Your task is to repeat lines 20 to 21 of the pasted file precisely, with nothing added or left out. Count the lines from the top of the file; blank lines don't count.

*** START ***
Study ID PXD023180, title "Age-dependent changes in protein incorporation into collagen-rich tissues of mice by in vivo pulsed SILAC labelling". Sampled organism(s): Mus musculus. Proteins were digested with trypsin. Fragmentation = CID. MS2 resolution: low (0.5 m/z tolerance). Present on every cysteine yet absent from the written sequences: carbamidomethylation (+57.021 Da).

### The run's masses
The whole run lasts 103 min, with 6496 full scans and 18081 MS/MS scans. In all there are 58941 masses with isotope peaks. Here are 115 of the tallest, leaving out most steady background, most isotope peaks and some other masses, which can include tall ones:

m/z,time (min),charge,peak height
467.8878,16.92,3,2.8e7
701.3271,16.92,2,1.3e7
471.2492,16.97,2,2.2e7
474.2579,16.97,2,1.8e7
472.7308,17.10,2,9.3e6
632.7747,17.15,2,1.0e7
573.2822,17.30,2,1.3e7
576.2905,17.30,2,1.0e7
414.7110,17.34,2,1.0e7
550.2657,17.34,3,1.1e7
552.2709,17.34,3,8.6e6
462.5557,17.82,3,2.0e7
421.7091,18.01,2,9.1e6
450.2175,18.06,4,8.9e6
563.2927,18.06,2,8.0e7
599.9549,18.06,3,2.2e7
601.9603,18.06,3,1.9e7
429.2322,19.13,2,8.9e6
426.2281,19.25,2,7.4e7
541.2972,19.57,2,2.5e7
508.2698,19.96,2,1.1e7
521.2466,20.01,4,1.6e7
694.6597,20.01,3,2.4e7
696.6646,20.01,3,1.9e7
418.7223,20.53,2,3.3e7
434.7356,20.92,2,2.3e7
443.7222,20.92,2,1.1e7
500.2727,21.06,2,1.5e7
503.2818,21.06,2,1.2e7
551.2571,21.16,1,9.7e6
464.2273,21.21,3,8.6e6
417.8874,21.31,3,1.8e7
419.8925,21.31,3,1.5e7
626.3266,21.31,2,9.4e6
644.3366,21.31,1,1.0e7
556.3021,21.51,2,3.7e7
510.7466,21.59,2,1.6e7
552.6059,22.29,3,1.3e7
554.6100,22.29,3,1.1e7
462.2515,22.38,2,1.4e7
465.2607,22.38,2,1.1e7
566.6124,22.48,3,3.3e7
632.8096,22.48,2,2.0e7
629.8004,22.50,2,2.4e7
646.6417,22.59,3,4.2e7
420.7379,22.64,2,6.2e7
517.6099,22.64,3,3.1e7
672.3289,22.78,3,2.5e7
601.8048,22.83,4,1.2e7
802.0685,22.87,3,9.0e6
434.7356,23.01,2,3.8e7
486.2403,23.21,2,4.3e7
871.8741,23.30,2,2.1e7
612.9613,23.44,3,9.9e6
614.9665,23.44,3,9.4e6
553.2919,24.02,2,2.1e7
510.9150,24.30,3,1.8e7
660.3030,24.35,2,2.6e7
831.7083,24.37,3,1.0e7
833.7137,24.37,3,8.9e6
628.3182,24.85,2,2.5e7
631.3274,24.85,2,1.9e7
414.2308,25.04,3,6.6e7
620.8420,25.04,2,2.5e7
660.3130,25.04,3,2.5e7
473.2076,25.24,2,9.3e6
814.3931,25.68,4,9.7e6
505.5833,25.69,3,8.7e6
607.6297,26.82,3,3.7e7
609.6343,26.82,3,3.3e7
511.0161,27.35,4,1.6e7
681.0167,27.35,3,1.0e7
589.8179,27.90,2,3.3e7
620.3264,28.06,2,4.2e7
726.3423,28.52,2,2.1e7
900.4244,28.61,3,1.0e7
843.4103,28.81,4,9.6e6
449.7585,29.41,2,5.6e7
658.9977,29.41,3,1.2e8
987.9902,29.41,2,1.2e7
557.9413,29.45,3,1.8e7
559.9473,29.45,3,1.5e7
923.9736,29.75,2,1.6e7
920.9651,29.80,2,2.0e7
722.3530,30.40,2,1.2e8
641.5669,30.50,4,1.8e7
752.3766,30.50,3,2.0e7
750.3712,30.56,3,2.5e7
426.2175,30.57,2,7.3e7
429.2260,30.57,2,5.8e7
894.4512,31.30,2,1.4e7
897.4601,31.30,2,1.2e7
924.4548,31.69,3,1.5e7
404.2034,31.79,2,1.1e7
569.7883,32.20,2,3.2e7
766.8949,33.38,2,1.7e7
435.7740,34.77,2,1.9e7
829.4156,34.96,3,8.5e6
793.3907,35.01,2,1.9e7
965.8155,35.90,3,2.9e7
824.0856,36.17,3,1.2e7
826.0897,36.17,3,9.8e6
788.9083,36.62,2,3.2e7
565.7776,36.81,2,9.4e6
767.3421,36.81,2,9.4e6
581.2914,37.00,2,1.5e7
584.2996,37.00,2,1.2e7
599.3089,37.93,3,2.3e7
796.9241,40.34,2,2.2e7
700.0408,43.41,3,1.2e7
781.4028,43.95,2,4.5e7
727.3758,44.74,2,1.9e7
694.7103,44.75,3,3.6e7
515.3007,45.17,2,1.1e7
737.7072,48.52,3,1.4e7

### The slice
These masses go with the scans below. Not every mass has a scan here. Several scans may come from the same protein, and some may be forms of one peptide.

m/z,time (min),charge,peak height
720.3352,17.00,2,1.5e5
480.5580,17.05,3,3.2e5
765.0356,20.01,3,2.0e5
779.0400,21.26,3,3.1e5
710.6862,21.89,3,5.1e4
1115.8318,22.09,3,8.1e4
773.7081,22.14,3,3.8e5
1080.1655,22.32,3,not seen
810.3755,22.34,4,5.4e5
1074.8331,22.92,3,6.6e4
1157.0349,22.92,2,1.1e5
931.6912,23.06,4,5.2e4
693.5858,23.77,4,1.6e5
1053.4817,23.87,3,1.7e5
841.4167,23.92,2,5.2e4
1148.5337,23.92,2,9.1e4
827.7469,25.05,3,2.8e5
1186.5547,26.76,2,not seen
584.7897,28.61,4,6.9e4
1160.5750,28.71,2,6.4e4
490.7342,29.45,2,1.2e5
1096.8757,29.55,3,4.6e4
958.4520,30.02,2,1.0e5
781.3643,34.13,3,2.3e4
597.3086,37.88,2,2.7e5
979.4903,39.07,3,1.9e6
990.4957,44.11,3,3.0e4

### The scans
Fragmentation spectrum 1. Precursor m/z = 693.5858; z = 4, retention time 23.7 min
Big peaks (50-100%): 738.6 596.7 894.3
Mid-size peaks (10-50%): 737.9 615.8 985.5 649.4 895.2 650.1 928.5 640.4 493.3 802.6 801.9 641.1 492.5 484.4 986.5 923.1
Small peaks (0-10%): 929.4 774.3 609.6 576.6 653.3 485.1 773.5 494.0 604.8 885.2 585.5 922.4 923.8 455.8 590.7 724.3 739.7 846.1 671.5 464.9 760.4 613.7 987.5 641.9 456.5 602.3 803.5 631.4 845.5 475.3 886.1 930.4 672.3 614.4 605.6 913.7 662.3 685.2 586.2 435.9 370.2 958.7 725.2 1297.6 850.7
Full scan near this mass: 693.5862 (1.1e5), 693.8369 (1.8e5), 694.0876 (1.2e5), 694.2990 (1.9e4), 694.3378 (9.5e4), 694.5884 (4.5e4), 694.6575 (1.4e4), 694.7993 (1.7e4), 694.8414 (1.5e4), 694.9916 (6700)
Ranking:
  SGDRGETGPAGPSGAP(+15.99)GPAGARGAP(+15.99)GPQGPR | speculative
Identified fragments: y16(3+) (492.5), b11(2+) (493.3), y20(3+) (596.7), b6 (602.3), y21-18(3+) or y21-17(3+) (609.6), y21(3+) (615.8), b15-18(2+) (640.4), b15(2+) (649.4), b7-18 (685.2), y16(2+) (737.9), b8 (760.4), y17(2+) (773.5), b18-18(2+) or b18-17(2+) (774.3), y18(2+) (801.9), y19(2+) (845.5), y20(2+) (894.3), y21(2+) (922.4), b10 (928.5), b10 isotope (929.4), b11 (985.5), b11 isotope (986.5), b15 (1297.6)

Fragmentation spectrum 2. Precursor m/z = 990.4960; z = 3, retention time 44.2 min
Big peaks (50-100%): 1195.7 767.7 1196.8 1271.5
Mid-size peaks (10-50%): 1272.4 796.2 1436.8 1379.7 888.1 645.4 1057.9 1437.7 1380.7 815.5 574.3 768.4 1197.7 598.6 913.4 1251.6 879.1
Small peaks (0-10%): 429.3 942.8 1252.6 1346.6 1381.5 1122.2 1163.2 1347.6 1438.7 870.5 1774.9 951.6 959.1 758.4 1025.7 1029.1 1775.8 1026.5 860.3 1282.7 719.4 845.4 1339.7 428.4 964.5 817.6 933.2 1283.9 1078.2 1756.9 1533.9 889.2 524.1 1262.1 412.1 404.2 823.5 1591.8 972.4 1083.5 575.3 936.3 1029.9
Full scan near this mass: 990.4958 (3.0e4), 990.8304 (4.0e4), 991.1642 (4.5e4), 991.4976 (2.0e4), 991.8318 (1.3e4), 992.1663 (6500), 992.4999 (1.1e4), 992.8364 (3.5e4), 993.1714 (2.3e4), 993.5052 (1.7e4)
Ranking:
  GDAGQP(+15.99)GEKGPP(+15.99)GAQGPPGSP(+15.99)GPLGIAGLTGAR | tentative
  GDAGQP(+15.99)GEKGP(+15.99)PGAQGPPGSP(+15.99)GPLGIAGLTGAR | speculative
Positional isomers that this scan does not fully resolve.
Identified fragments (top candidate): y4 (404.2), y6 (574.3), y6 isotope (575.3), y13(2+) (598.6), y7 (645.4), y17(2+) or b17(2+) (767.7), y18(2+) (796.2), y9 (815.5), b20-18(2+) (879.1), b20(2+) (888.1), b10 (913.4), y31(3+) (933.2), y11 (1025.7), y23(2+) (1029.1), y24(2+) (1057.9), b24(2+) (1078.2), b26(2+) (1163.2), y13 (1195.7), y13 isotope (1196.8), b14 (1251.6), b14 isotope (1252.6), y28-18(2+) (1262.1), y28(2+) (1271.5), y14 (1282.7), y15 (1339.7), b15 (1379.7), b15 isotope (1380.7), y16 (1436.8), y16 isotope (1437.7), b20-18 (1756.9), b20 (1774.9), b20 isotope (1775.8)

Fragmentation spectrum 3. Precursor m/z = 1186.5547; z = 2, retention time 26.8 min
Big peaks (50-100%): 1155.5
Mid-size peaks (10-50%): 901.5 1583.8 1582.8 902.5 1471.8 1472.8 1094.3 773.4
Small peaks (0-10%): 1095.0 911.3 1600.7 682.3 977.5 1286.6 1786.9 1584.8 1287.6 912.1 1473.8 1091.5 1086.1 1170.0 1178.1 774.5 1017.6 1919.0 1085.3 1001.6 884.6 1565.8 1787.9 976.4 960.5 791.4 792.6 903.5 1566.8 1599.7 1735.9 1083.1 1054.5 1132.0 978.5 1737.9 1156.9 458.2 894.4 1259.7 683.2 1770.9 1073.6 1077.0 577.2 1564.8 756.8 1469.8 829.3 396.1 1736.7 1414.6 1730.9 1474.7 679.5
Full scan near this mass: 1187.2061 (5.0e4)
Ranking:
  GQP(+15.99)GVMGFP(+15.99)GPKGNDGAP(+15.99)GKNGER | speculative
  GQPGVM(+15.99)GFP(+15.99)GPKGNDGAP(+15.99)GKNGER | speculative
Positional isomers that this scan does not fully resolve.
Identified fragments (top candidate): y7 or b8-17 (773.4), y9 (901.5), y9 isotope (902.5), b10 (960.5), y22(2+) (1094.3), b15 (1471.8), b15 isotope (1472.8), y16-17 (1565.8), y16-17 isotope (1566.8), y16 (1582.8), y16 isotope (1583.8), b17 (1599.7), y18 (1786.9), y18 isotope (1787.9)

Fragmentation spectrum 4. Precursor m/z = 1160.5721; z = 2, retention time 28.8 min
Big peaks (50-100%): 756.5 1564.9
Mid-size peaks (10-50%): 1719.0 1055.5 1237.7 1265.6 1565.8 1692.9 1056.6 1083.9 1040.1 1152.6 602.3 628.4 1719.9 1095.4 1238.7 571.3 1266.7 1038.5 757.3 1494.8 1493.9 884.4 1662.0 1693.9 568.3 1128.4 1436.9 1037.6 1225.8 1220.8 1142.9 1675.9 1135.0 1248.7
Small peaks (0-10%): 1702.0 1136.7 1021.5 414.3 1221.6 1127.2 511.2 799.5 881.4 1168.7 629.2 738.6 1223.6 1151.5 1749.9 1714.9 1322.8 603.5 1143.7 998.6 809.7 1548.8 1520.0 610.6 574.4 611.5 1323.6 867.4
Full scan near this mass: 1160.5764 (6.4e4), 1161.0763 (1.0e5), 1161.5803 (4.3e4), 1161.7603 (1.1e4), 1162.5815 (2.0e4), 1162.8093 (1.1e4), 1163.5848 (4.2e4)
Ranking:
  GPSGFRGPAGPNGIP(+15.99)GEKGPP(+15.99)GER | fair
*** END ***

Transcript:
599.9549,18.06,3,2.2e7
601.9603,18.06,3,1.9e7